2017 In Review: 10 Good Things Lisa Marie Saw on Television in 2017


So, here I am.

I’m sitting here and I’m trying to make out my annual list of the good things that I saw on television last year and I just realized something.

I didn’t watch much TV last year.  Oh, don’t get me wrong.  The television was often on, in order to provide background noise.  I’m not a huge fan of silence.  But it was usually just tuned to something random.  It was rare that I ever said, “Oh my God, I have to watch this.”

Oh well.  Let’s see what I can come up with:

  1. Twin Peaks: The Return.  I already devoted an entire post to how much I loved Twin Peaks: The Return.  But literally, this was probably the only show that I really looked forward to watching on a weekly basis.  This was the only show that I thought about between episodes.  And this is the only show that continues to haunt me now that it’s over.
  2. The original Twin Peaks.  The first two seasons of Twin Peaks are available on Netflix.  Jeff, Leonard, and I spent a month watching and reviewing them.  Twin Peaks was definitely responsible for some of the best things that appeared on this site last year.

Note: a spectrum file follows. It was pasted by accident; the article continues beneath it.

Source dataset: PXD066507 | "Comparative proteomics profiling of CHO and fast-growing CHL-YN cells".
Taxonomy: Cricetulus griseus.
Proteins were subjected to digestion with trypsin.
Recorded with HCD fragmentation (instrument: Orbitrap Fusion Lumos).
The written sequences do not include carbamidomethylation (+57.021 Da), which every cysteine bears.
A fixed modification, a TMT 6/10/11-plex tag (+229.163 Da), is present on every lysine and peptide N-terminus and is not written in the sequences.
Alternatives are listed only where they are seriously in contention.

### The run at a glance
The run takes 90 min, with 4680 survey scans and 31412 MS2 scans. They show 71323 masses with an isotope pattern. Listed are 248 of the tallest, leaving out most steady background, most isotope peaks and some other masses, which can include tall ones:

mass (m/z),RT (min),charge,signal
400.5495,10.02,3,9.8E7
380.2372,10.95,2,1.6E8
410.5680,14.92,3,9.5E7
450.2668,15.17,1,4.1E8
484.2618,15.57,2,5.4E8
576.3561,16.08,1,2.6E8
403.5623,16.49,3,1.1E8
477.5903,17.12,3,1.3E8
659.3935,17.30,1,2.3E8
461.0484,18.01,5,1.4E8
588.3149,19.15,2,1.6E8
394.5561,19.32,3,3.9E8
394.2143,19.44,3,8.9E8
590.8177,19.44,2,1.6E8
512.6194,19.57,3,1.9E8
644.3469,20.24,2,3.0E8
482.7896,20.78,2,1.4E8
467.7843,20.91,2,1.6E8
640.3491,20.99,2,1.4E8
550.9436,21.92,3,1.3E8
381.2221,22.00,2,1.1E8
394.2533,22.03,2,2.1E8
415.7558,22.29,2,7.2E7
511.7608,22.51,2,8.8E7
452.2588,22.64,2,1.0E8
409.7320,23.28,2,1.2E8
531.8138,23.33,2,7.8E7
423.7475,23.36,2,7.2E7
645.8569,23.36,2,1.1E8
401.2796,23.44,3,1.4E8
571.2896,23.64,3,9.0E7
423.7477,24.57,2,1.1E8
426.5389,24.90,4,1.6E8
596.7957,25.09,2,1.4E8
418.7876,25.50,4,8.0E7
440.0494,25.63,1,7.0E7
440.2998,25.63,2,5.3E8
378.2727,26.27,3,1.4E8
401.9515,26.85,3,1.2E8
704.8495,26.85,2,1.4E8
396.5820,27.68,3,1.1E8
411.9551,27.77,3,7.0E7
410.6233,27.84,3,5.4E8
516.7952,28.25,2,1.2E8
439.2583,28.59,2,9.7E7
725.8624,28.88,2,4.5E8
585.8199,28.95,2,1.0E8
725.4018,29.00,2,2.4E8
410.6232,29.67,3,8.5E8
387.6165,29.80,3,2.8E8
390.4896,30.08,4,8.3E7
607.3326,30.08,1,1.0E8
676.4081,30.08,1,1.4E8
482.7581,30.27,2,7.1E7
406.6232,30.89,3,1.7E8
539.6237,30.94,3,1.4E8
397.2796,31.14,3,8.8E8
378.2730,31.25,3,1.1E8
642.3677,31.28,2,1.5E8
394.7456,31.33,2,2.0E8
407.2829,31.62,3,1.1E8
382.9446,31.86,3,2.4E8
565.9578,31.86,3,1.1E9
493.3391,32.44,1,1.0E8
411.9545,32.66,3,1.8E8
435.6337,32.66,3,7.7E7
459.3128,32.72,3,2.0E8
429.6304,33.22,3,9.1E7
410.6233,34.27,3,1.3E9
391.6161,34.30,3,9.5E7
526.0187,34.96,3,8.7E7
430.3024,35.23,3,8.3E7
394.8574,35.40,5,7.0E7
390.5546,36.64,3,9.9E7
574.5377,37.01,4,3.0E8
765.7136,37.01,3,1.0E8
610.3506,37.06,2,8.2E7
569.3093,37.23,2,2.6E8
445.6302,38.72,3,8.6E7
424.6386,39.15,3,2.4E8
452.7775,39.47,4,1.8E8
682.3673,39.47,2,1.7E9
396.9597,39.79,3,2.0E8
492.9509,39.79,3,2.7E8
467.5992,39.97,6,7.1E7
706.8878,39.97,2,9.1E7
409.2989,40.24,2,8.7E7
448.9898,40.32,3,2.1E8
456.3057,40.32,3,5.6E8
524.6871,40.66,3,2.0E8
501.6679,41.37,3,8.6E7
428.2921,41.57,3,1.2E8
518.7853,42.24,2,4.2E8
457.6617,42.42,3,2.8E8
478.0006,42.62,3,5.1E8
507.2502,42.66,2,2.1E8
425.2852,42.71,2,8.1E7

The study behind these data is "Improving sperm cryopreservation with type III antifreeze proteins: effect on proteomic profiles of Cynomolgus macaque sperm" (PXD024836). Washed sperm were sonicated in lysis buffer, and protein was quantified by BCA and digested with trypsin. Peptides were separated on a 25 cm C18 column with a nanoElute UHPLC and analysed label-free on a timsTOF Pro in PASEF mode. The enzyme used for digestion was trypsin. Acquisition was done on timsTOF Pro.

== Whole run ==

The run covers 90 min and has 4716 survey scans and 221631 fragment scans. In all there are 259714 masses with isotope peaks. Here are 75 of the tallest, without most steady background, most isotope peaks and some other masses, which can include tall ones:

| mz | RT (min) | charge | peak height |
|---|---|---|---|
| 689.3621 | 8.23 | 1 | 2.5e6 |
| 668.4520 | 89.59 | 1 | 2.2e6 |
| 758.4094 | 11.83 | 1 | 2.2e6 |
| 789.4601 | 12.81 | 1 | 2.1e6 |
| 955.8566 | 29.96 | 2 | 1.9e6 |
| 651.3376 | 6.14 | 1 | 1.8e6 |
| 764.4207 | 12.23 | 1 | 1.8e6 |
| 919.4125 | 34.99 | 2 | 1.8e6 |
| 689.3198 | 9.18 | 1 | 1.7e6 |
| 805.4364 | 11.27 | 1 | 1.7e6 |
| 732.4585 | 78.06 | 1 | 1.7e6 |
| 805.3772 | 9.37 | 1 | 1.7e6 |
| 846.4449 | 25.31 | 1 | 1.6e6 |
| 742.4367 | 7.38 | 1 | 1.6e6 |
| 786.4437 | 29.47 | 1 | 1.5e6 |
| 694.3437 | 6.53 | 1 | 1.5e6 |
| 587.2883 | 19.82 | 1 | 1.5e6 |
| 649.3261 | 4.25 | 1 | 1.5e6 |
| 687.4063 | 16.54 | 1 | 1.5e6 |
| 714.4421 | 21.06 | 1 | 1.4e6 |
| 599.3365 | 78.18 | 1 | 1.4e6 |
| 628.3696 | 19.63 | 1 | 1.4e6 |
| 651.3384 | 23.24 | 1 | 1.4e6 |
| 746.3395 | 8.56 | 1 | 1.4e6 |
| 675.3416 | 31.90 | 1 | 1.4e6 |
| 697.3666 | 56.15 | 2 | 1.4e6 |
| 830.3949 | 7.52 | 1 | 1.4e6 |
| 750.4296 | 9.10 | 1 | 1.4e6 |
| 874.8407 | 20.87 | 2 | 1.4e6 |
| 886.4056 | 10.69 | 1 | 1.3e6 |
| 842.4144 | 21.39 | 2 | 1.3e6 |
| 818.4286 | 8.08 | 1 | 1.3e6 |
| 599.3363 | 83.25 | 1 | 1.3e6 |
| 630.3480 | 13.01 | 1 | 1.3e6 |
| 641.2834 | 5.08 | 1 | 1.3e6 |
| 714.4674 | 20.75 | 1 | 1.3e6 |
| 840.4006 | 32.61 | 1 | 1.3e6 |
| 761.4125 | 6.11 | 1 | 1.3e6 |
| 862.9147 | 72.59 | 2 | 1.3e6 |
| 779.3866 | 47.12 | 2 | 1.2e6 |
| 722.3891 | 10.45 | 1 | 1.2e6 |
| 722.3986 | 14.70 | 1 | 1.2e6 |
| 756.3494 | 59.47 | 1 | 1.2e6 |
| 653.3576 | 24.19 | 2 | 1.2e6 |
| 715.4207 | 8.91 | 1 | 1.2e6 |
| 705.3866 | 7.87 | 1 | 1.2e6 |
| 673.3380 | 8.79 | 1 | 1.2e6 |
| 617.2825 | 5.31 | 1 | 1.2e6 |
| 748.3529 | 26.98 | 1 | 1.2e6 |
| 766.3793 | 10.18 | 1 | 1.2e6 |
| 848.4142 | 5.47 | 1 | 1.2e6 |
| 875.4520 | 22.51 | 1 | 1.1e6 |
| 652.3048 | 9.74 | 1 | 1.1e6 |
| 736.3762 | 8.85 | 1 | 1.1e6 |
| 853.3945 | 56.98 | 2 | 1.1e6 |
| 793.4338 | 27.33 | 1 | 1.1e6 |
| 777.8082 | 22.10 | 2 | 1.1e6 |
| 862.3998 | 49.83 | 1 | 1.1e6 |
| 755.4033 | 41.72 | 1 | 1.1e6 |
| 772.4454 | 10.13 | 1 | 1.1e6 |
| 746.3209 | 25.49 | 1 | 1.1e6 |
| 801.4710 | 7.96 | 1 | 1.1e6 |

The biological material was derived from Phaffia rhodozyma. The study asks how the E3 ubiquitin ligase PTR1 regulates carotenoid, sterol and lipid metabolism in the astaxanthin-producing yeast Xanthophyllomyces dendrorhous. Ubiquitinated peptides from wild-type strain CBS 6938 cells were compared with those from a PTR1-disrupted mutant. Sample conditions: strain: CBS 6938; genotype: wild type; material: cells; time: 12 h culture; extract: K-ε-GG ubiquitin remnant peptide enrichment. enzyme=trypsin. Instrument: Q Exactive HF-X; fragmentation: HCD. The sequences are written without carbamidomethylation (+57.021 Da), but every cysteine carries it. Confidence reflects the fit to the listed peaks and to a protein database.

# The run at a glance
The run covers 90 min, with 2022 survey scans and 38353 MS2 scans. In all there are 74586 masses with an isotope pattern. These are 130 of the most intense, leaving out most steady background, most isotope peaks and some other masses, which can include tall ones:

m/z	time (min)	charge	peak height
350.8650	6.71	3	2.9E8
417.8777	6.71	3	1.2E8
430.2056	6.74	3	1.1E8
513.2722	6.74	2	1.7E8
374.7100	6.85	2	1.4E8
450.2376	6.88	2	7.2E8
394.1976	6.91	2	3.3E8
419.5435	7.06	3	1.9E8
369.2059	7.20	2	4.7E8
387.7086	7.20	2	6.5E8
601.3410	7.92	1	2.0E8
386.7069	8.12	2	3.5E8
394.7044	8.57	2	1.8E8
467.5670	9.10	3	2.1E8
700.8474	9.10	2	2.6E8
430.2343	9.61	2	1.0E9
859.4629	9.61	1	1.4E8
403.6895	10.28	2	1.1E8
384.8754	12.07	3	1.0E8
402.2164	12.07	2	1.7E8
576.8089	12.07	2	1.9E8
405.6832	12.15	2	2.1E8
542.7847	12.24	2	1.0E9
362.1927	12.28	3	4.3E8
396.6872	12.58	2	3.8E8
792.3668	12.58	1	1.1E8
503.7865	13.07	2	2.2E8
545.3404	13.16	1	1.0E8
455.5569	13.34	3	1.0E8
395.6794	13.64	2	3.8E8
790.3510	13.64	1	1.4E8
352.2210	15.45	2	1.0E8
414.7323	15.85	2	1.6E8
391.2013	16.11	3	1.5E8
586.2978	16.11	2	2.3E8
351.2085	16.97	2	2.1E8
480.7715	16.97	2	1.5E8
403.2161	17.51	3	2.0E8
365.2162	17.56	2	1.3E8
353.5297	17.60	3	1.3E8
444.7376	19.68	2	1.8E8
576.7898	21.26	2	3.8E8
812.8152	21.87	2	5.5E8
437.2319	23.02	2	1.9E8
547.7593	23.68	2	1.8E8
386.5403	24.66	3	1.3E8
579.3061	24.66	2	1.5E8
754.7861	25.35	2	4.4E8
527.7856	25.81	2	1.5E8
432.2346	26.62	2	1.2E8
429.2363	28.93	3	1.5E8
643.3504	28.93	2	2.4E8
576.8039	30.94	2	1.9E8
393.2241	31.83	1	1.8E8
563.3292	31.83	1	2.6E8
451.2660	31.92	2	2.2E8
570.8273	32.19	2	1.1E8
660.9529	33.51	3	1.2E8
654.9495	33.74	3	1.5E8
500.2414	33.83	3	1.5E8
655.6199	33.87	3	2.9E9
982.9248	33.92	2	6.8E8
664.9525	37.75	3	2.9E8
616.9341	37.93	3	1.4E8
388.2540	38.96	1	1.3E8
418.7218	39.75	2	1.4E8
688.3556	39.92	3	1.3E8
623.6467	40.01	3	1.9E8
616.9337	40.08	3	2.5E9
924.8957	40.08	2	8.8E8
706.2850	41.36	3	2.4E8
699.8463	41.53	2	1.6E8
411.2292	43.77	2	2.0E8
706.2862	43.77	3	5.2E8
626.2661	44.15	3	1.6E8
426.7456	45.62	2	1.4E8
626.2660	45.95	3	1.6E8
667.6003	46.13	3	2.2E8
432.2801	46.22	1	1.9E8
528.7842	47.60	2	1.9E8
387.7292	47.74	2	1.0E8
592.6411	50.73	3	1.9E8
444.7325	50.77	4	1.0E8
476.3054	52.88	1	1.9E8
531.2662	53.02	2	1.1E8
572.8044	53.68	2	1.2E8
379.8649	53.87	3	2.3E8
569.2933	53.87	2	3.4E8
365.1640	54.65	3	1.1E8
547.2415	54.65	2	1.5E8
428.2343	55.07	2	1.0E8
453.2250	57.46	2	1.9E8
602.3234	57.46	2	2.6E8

3. The Finale of Bates Motel.  This one of the best finales that I’ve ever seen.  This show, which I think everyone expected to fail, instead became one of the best shows on television and it ended perfectly.
  4. Degrassi.  I’ve had some issue with the last few seasons of Degrassi but it’s still my favorite Canadian television show.
  5. The Deuce.  David Simon’s look at Times Square in the 70s may not have reached the level of The Wire but it was definitely better than Treme.
  6. Episodes.  Showtime’s Episodes was never a good show but it certainly was fun to hatewatch.
  7. Veep.  Even though this was definitely the show’s weakest season, Veep still provided some of the best political satire around.
  8. That episode of South Park where Donald Trump dared the North Koreans to nuke Tweek’s home.
  9. All of the shows on ID and Crime and Investigation Network.  All of the true crime programming may be disturbing but it’s also undeniably addictive.
  10. Chiller.  Chiller shut down on December 31st.  I’ll miss it.

And finally, the worst thing that I saw on television in 2017: